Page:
Students at Stoneman Douglas Should Demand Education, Not Gun Control


In the wake of the shooting in Parkland, Florida, CNN held the town hall called “Stand Up. The Students of Stoneman Douglas Demand Action.”

The exchange between history teacher Diane Wolk-Rogers and National Rifle Association spokesperson Dana Loesch revealed what I fear is rampant in our public schools today — teaching that either intentionally or negligently disregards the truth about the Second Amendment to advance the cause for gun control.

The teacher prefaced her question to Loesch by describing how she viewed the dead body of one of the students and watched the student’s parents kiss their child goodbye as they closed her casket.

This sad anecdote, however, was irrelevant to her question; she cheaply used it to engender sympathy for her cause. The teacher then said she hugged the victim’s brother and told him his sister “died a martyr.” But that was a lie; a martyr is someone who dies for his beliefs; the sister didn’t. The teacher, however, wanted a martyr for her cause.

She then declared she’s proud and inspired that her students started a “revolution” with the Never Again movement and that she’s a part of it. (I wonder if the teacher realizes that most revolutions include guns, violence and death.)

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After setting her rhetorical trap, the teacher, with a pained and disgusted look on her face, sprung the question: define “a well-regulated militia as stated in the Second Amendment” and then answer, “how an 18-year old with a military rifle is well-regulated.” She added, ominously, the whole world will grade your answer.

Loesch quickly and succinctly answered: the militia is all adult citizens and well-regulated means they can operate and service their firearm. Bingo.

She nailed it. Yet, instead of awarding a grade A, the teacher stood there baffled, clearly stumped. Either not wanting to admit the truth or not knowing it, she rephrased her question and threw back at Ms. Loesch her own explanation about how she had defined the terms “in the context of the times” – as if that somehow discredited the answer.

In what context did she expect the answer? The future? Yes, she did. In rephrasing her question, she added the word “now” to try to move the context of the militia clause up to the present so that it would be explained in the context of today; i.e. that an 18-year old having a “military rifle” proves firearms are not being “well-regulated,” as in the modern sense of government agencies regulating peoples’ conduct.

But that’s not what it means. One interprets a clause by how it was defined and understood by those who wrote it, not by how someone may interpret it 200 years in the future.

She was trying to discredit the right to bear arms by pinning her argument on what she thinks is the incongruity between the militia clause and modern times. Yet, it doesn’t matter what the militia clause says or means then or now when ascertaining our rights.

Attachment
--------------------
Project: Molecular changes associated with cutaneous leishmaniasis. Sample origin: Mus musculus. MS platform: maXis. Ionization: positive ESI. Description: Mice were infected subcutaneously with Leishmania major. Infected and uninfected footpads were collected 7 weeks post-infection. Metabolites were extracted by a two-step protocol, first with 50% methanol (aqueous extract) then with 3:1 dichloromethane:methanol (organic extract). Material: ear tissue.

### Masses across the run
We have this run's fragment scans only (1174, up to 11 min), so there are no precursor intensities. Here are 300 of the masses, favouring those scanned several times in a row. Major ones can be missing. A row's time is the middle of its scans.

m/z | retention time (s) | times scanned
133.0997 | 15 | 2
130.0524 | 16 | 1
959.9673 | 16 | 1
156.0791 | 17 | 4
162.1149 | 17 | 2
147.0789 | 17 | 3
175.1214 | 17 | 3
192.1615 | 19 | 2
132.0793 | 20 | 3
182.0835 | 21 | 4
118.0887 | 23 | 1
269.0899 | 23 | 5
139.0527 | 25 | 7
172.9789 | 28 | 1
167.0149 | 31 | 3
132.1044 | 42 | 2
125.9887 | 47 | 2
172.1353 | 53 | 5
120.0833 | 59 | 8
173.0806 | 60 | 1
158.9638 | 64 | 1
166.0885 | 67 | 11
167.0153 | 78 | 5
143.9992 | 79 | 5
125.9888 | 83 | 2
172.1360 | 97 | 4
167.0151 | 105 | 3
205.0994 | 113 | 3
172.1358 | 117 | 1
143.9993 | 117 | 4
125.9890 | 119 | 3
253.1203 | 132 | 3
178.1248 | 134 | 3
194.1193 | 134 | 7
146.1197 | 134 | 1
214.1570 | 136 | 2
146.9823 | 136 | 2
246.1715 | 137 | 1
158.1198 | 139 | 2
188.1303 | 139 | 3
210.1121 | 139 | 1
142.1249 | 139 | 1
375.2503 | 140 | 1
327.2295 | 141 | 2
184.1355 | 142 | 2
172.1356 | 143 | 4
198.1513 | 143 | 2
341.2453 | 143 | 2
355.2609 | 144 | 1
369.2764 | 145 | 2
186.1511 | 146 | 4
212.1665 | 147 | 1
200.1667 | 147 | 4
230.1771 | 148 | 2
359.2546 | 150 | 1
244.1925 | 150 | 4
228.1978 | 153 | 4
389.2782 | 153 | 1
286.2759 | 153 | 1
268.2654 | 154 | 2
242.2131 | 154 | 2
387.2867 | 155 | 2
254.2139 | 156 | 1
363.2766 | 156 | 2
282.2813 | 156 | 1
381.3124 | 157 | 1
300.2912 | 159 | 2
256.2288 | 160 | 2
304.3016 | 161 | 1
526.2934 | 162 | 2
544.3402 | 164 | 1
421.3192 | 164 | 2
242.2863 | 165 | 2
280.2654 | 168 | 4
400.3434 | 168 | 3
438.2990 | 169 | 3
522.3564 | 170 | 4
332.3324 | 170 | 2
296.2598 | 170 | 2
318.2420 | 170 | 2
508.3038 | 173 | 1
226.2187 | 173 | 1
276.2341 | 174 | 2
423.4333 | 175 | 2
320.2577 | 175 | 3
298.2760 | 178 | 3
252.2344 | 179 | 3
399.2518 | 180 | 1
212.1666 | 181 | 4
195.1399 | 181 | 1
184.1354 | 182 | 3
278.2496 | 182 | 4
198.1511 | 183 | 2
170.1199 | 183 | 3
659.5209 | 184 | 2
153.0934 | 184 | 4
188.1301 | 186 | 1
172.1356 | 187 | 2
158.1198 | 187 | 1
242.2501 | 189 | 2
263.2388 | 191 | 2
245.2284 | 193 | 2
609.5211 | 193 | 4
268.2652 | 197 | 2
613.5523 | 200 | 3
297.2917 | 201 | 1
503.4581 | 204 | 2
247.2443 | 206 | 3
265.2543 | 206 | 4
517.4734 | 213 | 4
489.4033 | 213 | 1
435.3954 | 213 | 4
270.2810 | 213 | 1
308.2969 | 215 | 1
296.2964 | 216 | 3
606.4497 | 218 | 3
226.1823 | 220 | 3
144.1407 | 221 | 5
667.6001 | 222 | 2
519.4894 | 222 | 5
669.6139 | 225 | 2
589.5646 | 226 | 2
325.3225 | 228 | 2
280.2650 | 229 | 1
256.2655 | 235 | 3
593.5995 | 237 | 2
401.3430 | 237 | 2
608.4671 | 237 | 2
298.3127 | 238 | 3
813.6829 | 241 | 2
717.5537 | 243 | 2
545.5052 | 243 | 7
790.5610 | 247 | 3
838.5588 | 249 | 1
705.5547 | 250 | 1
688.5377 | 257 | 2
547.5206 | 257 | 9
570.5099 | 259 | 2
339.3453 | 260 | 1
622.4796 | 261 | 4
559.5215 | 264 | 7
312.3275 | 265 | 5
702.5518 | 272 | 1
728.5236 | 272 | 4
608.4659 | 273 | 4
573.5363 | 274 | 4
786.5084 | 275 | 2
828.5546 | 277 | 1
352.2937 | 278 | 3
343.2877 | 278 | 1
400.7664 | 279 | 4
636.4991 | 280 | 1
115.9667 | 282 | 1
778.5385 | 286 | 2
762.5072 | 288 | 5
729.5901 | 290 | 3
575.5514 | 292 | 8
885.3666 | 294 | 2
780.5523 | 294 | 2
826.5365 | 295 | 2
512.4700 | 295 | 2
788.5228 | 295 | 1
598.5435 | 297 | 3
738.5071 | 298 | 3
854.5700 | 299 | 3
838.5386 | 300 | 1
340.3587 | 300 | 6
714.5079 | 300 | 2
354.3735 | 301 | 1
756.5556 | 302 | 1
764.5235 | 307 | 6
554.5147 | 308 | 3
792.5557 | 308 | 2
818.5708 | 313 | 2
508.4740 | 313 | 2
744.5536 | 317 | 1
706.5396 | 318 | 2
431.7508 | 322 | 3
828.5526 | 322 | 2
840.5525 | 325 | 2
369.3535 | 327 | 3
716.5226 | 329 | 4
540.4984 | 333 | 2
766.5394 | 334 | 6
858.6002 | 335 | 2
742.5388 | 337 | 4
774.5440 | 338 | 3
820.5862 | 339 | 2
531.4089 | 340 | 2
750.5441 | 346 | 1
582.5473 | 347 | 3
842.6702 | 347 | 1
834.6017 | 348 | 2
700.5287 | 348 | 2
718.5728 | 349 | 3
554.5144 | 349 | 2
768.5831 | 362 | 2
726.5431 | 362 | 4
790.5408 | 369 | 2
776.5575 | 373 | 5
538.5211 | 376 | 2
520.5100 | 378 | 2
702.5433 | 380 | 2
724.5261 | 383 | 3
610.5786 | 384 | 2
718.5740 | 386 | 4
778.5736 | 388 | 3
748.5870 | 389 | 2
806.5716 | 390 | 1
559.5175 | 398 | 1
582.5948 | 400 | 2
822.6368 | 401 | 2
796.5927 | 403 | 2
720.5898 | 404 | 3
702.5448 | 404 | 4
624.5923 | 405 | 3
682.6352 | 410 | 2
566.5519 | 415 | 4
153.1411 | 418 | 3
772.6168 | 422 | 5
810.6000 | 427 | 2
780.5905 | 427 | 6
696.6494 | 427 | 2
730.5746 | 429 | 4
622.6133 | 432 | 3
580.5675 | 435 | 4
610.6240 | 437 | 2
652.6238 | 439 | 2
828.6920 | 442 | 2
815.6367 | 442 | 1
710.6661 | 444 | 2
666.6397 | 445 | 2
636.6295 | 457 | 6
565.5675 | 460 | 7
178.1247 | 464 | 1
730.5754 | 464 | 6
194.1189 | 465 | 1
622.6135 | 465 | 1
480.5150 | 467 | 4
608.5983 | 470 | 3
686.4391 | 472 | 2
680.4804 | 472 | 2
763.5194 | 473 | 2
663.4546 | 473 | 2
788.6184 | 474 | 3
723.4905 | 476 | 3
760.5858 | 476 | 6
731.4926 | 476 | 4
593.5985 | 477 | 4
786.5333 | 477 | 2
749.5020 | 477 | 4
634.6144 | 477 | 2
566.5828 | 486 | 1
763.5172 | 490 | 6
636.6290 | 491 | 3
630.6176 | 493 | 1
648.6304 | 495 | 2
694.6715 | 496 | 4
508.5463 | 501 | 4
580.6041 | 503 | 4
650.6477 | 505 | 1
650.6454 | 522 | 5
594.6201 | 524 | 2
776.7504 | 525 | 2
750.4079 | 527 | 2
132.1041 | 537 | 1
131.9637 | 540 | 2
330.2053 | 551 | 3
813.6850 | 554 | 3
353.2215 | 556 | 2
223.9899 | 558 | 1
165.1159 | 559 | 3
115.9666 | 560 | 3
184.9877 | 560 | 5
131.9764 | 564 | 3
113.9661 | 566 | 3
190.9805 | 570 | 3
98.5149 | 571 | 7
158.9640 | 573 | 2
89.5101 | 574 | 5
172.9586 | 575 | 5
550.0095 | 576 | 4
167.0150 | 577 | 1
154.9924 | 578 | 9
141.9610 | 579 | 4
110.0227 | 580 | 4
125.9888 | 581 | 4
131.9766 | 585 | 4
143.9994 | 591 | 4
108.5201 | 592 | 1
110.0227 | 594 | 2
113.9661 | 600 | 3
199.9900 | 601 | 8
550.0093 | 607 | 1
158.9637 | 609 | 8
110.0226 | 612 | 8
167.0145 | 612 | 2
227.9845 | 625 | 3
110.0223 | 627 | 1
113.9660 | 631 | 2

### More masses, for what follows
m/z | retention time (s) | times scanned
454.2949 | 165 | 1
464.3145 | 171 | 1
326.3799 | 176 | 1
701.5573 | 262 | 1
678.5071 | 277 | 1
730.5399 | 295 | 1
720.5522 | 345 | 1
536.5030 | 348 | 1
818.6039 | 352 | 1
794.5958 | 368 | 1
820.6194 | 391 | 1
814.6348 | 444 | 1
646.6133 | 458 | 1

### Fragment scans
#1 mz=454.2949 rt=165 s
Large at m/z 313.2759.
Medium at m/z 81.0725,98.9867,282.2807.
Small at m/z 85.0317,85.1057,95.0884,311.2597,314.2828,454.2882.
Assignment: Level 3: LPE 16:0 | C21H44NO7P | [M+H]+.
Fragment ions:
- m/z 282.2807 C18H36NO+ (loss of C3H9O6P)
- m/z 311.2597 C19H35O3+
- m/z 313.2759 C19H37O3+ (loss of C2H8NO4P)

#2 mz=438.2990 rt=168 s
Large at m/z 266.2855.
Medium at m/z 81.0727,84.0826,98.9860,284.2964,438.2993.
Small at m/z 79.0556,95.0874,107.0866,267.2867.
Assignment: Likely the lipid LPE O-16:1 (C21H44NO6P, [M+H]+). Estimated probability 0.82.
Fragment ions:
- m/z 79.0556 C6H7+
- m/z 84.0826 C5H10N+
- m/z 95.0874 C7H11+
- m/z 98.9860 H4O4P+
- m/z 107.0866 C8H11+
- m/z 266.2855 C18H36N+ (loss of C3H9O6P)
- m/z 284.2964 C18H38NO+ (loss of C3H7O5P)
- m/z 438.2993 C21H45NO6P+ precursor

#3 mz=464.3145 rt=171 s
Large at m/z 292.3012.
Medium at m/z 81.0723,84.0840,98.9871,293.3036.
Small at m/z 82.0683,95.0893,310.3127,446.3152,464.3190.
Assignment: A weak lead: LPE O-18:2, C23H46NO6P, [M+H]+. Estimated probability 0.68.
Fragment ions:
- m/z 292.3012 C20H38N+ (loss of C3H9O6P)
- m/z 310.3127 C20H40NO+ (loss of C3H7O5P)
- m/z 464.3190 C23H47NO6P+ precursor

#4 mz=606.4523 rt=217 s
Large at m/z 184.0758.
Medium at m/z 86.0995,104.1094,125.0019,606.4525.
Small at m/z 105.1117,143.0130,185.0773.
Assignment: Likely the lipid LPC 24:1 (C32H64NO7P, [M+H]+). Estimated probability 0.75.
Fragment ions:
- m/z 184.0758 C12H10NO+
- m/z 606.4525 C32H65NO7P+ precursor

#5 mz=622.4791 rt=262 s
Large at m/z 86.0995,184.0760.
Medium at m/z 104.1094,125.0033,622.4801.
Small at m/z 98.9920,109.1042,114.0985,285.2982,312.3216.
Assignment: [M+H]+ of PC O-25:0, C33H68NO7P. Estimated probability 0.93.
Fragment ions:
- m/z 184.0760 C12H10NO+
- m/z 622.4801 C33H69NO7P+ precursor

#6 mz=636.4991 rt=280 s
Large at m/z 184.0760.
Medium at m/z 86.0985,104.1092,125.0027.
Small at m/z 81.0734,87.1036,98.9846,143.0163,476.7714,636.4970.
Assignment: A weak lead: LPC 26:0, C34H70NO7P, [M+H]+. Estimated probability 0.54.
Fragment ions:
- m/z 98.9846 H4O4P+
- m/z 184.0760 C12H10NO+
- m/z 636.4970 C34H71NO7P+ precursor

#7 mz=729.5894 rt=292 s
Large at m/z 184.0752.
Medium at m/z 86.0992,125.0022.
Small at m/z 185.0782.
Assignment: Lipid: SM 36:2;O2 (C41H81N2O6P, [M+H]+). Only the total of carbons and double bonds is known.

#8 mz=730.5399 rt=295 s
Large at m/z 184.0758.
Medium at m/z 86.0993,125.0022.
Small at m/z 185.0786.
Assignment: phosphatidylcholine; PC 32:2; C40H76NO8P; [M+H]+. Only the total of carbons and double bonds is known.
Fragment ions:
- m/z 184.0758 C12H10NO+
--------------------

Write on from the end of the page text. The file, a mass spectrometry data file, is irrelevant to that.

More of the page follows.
That’s because it’s the prefatory and not the operative clause of the Second Amendment. It simply states one of the purposes of the right found in the operative clause, which is the right to keep and bear arms. We could just delete the militia clause and it would have no effect on the Second Amendment.

Had Loesch elaborated upon her answer, it would have benefited those who don’t understand the militia clause, including probably all of Diane Wolk-Rogers’ students. By “well-regulated militia” the Founders meant the people, comprised of able-bodied adult men, which meant men 18-years of age and older, should keep and bear firearms and be well-trained, drilled and disciplined in their use.

Federal statutes in 1791 and 1792 made this compulsory. The arms used by the militia were “training arms,” i.e. muskets with bayonets. “Training arms” were the “military assault rifles” of their day.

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The purpose? Our Founders believed a well-armed and trained people — not the government’s soldiers — is necessary to secure the liberties of a free people against tyranny. If the people are to have a chance defending their liberties against the soldiers of King George III or any future tyrant, they must have the same or similar weapons as the soldiers, whether a musket with bayonet or an AR-15.

It’s clear Diane Wolk-Rogers is not teaching this lesson to her students. She either doesn’t know it or intentionally hides it to help make new revolutionaries for her cause.

Although the early militia acts are not in force today, that does not negate the purpose of the militia clause. Although King George III is long gone, he was a pussycat compared to modern tyrants such as Adolph Hitler, Joseph Stalin and Mao Zedong — all of whom disarmed many of their own people before unleashing upon them some of the worst tyrannies in history.

The Father of Our Country, George Washington, said, “A free people ought not only be armed but disciplined.”

The need for the people to be armed to resist tyranny either from at home or abroad is an eternal truth encapsulated within the Second Amendment. We harm ourselves as a free people if our teachers refuse to teach it.

Marc A. Scaringi is a practicing attorney, former Donald J. Trump-endorsed delegate to the 2016 Republican National Convention and host of “The Marc Scaringi Show” on WHP 580 and I Heart Radio Saturdays at 1:00 p.m. A version of this op-ed previously appeared on PennLive.

The views expressed in this opinion article are those of their author and are not necessarily either shared or endorsed by the owners of this website. If you are interested in contributing an Op-Ed to The Western Journal, you can learn about our submission guidelines and process here.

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